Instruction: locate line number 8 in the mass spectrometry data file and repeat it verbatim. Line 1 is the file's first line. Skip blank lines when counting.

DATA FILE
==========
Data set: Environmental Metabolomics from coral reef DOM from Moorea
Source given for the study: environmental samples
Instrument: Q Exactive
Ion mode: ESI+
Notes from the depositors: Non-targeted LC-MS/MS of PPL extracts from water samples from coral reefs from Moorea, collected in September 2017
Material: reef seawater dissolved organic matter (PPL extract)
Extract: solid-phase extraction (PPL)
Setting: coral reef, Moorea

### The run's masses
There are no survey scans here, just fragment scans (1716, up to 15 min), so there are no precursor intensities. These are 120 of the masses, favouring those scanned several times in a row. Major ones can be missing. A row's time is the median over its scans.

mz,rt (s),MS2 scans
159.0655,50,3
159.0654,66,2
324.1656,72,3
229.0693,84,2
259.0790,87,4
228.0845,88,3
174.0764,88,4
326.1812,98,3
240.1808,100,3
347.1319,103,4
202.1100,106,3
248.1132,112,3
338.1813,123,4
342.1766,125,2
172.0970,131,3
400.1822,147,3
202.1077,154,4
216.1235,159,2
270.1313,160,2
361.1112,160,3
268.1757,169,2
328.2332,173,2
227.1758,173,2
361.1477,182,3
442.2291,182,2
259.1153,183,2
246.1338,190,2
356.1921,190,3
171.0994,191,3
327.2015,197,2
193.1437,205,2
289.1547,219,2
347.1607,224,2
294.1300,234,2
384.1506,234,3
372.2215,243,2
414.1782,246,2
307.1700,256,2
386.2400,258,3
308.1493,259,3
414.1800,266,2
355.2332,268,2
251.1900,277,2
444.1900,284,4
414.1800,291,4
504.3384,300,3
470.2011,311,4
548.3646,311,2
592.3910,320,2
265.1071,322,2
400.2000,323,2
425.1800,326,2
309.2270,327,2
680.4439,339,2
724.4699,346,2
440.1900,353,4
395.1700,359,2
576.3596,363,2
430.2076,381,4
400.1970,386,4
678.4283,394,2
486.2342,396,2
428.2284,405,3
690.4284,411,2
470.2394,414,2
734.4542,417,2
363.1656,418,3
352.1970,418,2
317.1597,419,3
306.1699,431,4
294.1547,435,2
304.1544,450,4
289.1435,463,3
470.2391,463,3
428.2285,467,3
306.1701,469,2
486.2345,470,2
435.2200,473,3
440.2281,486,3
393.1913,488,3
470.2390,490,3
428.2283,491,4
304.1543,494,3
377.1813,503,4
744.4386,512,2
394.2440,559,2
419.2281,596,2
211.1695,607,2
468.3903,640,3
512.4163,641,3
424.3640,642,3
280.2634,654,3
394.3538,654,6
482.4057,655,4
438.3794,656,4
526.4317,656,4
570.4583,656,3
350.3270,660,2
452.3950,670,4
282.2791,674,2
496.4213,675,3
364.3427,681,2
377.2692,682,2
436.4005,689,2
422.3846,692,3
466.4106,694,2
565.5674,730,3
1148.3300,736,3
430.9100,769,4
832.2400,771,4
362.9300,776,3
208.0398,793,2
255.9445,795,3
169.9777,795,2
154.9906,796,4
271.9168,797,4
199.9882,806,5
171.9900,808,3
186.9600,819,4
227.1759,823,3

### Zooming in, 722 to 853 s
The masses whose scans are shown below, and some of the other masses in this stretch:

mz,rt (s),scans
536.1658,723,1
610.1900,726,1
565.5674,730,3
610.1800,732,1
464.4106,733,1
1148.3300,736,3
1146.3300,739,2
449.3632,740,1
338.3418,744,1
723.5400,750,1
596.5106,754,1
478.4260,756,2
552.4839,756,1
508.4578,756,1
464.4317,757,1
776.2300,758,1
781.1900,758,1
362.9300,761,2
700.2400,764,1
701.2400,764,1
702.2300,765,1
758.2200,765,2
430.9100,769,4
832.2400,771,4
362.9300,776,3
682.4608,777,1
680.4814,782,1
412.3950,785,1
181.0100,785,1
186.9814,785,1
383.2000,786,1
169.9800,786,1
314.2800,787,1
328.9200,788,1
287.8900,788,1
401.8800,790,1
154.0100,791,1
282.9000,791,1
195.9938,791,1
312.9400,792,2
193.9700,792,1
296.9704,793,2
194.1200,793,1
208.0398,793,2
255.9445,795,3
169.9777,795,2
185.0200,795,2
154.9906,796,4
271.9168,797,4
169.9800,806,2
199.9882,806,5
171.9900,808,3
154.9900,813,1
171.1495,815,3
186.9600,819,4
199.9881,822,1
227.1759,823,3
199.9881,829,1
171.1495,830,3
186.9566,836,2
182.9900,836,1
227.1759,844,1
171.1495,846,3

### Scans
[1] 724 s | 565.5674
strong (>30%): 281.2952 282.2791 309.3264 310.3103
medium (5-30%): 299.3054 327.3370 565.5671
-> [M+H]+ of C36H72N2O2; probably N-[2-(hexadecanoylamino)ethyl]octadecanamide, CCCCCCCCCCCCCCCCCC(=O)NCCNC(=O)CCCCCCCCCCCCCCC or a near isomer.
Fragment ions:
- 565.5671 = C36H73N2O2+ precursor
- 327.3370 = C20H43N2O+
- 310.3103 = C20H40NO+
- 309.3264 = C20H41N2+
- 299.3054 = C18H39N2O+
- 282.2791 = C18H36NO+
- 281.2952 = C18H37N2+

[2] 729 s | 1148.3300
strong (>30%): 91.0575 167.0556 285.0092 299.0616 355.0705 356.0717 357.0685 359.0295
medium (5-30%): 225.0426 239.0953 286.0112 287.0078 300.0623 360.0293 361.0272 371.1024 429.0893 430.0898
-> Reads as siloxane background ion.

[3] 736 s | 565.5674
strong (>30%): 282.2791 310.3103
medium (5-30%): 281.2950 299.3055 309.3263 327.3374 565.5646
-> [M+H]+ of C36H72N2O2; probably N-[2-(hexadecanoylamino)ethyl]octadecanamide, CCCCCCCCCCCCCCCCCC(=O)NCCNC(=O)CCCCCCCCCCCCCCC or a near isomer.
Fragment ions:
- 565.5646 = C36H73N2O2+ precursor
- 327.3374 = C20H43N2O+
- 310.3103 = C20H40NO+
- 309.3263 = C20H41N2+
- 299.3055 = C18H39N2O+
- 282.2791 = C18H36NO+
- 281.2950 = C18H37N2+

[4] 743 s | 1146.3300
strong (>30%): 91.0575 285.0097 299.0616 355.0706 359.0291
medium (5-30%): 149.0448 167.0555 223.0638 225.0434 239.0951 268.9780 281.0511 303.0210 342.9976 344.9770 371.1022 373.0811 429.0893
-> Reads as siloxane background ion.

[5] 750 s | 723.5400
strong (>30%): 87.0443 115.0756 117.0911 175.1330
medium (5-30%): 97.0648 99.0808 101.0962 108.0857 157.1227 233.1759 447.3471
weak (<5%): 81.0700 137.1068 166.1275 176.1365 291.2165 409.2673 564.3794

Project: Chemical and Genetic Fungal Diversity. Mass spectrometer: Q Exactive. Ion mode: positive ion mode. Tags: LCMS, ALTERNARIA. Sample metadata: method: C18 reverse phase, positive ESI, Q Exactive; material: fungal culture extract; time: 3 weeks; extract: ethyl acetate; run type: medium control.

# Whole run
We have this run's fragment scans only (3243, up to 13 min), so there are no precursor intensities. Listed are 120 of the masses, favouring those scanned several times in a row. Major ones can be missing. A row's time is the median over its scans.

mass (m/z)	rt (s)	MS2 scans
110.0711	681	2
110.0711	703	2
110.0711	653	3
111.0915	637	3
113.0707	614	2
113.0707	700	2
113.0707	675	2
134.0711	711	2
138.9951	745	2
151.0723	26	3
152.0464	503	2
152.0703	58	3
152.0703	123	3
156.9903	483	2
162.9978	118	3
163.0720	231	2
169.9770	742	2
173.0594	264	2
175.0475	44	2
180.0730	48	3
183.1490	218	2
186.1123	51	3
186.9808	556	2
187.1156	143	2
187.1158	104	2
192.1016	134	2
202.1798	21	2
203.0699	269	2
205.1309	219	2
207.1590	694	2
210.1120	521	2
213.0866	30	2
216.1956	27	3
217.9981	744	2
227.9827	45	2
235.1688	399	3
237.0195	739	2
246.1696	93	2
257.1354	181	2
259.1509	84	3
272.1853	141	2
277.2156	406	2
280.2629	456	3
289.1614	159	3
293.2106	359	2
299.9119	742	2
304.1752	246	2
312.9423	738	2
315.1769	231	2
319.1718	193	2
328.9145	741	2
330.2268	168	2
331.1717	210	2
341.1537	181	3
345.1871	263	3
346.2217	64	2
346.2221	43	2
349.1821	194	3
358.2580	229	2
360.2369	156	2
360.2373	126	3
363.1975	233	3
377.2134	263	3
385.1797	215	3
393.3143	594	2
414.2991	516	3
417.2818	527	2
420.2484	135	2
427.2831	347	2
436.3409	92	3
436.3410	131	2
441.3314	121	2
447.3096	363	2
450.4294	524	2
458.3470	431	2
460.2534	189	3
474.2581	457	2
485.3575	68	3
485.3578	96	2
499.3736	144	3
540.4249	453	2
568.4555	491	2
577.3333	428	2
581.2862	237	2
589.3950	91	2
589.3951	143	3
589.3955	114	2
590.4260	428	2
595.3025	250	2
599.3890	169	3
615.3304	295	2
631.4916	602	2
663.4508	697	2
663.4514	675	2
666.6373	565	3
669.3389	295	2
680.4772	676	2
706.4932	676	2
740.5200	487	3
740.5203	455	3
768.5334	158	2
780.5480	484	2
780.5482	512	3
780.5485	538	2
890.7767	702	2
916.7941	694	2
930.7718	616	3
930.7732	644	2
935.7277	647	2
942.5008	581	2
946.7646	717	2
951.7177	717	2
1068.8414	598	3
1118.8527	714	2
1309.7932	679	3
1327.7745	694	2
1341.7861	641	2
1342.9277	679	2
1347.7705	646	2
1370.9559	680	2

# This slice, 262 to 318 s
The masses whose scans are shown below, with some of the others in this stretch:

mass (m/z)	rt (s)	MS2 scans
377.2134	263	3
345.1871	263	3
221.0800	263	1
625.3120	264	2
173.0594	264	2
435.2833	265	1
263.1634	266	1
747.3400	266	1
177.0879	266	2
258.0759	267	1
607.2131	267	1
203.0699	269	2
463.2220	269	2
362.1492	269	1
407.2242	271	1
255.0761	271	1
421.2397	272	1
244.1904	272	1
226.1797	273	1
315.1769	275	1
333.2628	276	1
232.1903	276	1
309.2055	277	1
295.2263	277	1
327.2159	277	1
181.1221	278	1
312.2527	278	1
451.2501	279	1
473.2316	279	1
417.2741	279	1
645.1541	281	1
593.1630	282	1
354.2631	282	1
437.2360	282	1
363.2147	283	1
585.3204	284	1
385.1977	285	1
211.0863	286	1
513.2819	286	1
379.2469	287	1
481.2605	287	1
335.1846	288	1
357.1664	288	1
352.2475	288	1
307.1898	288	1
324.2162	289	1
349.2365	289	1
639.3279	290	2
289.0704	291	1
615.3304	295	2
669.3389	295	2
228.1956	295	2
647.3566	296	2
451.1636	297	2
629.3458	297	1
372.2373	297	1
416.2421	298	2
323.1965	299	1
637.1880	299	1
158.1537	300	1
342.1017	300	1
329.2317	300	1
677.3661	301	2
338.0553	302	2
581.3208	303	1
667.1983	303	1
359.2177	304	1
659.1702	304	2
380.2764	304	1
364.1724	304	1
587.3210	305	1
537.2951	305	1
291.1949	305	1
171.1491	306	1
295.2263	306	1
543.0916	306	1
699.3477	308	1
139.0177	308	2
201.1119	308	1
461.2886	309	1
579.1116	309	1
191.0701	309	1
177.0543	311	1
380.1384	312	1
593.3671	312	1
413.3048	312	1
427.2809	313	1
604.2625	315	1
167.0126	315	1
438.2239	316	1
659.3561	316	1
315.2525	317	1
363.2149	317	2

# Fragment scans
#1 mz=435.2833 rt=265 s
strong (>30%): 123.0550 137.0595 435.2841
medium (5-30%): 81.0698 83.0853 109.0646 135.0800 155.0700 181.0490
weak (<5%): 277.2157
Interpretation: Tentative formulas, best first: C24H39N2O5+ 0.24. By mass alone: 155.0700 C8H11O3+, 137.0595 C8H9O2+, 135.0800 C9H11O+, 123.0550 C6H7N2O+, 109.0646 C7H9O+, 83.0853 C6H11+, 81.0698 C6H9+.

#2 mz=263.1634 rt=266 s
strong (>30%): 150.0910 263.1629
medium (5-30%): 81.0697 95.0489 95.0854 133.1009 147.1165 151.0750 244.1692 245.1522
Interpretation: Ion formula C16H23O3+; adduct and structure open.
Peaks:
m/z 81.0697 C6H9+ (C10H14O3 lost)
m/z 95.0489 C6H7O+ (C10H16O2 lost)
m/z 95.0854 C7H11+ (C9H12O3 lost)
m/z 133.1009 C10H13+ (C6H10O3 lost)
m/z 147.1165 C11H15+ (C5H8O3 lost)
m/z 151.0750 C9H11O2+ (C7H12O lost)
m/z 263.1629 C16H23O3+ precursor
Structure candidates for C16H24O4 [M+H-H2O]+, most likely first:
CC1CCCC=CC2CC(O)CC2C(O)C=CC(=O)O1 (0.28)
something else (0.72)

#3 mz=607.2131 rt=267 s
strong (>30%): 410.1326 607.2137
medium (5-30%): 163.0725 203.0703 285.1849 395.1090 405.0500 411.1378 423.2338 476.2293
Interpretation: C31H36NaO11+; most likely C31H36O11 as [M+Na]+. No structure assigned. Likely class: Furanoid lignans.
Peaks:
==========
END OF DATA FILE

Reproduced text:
Setting: coral reef, Moorea